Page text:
[Mini-Cog: a simple method for very brief screening of mental decline]

Orv Hetil. 2003 Apr 27;144(17):803-9.
[Article in Hu]


Introduction: Physicians do not detect majority of the demented people, and many patients appear only in an advanced stage of their mental decline at the first medical visit. Role of general practitioner is crucial; a brief and effective screening method can basically change the present situation. Borson et al (2000) has investigated a new, very brief method named Mini-Cog that consists of the combination of the 3-word recall and the clock-drawing test.

Aim: of the present study was to evaluate this method in Hungarian patient population.

Methods: Authors have analysed the charts of patients examined by the first author in the outpatient part of the Memory clinic of the National Institute of Psychiatry and Neurology in a 2-year interval (between 11.01. 1999 and 31.10.2001). Data of 186 patients were analysed. From the Mini-Mental State the total score, score of three-word recall (possible scores between 0-3), serial counting backward with 7 from 100 were taken into consideration; the clock-drawing test was analysed quantitatively (1 = failure, 2 = borderland, 3 = acceptable solution).

Results: The algorithm which considers the patient demented if she or he does not remember of any word, or remembers only of 1-2 and the clock-drawing is pathologic, has a high sensitivity (100%) and specificity (80.9%) in cases using the < or = 24 Mini-Mental State value, while the sensitivity and specificity is 98.8% and 88.0% respectively if drawing the limit at < or = 26 points. Combination of the two tests (word-recall, clock drawing) gives a better value than either of them alone. Based on their experiences they propose to apply in a short test the serial backwards with seven from 100 too, while patients with very high Mini-Mental State scores (29-30) not infrequently can not perfectly solve this subtest (7/11 = 64 p.c.).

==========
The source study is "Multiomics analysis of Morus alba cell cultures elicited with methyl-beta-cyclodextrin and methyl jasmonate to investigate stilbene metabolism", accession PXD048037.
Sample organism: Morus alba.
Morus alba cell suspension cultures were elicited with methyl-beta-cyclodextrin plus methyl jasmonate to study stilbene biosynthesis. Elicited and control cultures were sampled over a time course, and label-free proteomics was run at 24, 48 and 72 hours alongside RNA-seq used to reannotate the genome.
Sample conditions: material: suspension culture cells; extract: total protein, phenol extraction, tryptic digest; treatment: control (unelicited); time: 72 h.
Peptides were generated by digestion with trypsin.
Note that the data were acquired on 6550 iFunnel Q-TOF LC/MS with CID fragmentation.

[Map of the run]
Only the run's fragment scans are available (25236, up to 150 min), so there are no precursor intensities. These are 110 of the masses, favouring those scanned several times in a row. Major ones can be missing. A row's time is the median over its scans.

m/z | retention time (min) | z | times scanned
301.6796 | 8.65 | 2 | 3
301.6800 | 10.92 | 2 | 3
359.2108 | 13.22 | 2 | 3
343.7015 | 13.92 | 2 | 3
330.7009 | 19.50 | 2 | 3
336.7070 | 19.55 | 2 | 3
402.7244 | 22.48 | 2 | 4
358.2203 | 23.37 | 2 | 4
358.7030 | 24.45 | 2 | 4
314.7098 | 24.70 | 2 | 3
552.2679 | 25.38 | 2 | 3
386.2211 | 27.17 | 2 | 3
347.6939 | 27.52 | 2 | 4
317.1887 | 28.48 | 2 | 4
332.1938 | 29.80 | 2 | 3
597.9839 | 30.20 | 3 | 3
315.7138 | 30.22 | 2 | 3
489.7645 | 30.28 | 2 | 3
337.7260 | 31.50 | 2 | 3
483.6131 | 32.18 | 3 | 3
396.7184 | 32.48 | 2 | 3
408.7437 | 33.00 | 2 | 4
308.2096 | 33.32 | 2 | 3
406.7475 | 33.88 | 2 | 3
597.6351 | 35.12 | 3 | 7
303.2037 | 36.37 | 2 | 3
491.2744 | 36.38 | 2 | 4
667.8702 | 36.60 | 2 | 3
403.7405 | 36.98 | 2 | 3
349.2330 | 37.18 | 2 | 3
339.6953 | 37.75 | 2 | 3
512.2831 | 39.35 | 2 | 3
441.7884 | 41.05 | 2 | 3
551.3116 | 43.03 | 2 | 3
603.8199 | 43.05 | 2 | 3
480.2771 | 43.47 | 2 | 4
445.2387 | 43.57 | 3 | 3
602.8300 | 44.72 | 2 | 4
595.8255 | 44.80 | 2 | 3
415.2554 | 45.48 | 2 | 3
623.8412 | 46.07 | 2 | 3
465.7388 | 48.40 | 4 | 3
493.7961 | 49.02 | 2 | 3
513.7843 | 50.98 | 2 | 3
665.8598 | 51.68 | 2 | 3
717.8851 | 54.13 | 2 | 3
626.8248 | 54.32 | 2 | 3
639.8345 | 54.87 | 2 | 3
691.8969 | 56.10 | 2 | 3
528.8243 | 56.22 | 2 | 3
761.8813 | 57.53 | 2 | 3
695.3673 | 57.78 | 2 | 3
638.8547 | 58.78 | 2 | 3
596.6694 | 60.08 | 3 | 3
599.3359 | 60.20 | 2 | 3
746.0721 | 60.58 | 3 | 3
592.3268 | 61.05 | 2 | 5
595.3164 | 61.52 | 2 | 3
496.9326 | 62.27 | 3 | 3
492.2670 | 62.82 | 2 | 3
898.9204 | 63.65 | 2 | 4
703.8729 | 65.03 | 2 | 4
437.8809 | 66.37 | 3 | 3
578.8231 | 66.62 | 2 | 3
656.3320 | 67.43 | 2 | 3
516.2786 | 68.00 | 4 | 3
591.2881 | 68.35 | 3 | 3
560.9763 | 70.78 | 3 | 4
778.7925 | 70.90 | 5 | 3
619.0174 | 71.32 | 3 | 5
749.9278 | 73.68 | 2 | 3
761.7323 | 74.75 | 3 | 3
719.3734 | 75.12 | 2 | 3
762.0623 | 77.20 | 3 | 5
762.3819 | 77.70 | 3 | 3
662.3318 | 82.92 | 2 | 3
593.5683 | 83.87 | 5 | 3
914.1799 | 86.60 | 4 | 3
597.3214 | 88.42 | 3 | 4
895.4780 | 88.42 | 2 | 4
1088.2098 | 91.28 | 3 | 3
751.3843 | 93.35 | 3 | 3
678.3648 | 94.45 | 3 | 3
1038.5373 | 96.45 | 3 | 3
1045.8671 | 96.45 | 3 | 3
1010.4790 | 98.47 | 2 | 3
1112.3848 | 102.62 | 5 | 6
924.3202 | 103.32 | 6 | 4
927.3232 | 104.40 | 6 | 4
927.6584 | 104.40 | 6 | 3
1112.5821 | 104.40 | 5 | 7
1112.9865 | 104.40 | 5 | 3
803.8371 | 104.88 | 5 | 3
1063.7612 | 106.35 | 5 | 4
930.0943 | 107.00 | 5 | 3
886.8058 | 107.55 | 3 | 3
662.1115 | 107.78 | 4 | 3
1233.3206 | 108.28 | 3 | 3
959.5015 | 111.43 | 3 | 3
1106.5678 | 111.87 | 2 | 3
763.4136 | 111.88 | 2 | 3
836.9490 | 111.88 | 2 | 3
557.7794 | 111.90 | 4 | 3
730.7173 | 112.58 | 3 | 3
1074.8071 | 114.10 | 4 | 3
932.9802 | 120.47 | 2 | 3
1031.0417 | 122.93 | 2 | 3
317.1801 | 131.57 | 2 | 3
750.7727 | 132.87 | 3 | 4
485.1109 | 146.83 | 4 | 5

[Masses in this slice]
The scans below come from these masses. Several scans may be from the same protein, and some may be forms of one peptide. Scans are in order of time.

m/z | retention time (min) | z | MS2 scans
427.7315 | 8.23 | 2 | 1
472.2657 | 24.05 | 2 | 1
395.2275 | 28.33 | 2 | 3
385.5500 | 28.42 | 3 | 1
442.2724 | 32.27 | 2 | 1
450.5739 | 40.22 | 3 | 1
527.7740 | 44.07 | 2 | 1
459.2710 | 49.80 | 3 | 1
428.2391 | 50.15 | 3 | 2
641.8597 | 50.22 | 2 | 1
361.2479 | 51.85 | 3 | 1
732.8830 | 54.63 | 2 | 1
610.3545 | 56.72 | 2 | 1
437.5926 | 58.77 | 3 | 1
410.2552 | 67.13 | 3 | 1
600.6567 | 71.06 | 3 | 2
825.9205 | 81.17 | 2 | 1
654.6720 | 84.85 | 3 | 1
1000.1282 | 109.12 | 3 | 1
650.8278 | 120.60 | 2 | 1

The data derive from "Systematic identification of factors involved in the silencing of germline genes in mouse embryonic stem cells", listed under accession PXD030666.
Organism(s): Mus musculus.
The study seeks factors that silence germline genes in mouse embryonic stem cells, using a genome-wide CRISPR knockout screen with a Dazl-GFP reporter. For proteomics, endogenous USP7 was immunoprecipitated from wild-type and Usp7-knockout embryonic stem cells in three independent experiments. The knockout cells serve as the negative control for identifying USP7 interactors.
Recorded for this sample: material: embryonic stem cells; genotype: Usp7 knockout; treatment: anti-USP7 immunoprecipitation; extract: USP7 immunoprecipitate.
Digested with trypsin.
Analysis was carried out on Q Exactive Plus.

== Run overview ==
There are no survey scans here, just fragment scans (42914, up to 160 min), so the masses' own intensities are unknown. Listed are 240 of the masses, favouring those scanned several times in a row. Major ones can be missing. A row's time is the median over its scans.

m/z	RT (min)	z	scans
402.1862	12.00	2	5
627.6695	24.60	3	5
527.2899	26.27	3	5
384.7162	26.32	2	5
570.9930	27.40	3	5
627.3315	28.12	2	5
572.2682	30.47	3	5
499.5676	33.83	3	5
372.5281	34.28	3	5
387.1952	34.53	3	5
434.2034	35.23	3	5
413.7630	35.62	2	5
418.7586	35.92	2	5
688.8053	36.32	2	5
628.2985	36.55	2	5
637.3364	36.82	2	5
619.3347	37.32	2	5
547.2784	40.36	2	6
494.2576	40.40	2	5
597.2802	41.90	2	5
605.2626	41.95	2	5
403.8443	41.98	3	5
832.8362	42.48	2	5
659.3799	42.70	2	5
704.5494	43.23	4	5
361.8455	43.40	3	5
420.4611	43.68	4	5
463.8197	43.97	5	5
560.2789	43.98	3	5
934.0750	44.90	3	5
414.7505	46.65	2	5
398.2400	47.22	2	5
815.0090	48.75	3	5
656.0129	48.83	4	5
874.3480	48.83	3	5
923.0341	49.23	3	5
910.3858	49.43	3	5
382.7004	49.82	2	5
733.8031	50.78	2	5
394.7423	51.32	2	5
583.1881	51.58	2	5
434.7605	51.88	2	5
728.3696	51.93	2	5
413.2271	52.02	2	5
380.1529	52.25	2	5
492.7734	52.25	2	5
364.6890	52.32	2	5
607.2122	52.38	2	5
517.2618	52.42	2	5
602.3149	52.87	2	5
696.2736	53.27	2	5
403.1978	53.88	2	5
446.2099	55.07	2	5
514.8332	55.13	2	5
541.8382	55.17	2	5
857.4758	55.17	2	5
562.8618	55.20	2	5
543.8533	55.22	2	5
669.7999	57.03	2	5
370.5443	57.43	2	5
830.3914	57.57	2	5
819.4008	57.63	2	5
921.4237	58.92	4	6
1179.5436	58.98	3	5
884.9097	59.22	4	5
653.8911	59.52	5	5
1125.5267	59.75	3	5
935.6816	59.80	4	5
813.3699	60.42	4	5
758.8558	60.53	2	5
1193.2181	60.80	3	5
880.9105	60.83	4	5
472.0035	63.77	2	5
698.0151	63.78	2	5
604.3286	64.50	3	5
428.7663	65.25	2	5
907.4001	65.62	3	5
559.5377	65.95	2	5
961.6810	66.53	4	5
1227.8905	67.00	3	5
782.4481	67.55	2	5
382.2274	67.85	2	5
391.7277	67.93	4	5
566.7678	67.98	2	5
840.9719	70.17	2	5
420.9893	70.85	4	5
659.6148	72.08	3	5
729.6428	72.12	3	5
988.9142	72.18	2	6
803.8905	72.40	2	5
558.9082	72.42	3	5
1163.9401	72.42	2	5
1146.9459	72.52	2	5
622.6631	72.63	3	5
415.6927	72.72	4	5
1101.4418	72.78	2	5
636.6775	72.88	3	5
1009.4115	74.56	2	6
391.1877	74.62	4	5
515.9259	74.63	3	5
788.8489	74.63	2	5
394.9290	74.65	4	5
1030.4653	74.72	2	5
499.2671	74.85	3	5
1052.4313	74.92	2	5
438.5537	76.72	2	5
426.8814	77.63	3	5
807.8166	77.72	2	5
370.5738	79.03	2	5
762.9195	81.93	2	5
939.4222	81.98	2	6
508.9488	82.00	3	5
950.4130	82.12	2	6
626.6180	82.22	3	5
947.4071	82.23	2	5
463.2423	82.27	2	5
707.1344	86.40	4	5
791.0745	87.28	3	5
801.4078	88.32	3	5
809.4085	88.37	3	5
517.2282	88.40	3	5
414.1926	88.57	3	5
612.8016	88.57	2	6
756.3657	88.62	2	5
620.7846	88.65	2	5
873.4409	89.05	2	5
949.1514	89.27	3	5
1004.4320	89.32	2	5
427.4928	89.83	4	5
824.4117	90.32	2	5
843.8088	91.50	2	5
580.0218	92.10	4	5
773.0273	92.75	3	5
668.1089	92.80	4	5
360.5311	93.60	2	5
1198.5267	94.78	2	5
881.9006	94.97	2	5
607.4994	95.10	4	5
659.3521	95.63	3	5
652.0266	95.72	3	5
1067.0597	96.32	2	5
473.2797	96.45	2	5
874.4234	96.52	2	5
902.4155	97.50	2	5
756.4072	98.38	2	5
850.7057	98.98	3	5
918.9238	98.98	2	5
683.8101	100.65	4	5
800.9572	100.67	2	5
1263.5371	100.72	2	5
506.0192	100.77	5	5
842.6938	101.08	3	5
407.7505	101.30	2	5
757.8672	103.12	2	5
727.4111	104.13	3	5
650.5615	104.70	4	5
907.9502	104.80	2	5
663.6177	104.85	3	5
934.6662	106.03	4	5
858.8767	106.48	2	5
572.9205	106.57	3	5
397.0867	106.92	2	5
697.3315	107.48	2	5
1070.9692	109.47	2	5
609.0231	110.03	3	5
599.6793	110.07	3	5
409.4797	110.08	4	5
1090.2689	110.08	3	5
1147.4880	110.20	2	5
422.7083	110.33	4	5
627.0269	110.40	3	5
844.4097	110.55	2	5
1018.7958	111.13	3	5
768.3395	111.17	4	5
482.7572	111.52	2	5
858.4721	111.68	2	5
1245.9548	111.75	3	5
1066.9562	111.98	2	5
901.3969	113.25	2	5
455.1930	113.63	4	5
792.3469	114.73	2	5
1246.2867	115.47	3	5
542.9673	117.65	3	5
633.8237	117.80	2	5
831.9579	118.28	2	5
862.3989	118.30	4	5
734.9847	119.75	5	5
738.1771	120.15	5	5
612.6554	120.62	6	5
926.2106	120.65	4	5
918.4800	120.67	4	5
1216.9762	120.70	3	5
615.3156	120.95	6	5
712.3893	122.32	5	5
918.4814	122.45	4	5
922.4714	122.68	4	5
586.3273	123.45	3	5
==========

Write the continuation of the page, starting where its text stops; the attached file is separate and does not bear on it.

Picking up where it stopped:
Conclusion: In agreement with the Hungarian Protocol for diagnosing and treating dementias (1999) authors stress the importance of the consultation with a specialist (neurologist or psychiatrist) in cases of suspected dementia to reveal the underlying disease.

Publication types

  • English Abstract

MeSH terms

  • Adult
  • Aged
  • Aged, 80 and over
  • Cognition Disorders / diagnosis
  • Cognition*
  • Decision Trees
  • Dementia / diagnosis*
  • Female
  • Humans
  • Male
  • Mental Recall
  • Middle Aged
  • Predictive Value of Tests
  • Psychiatric Status Rating Scales*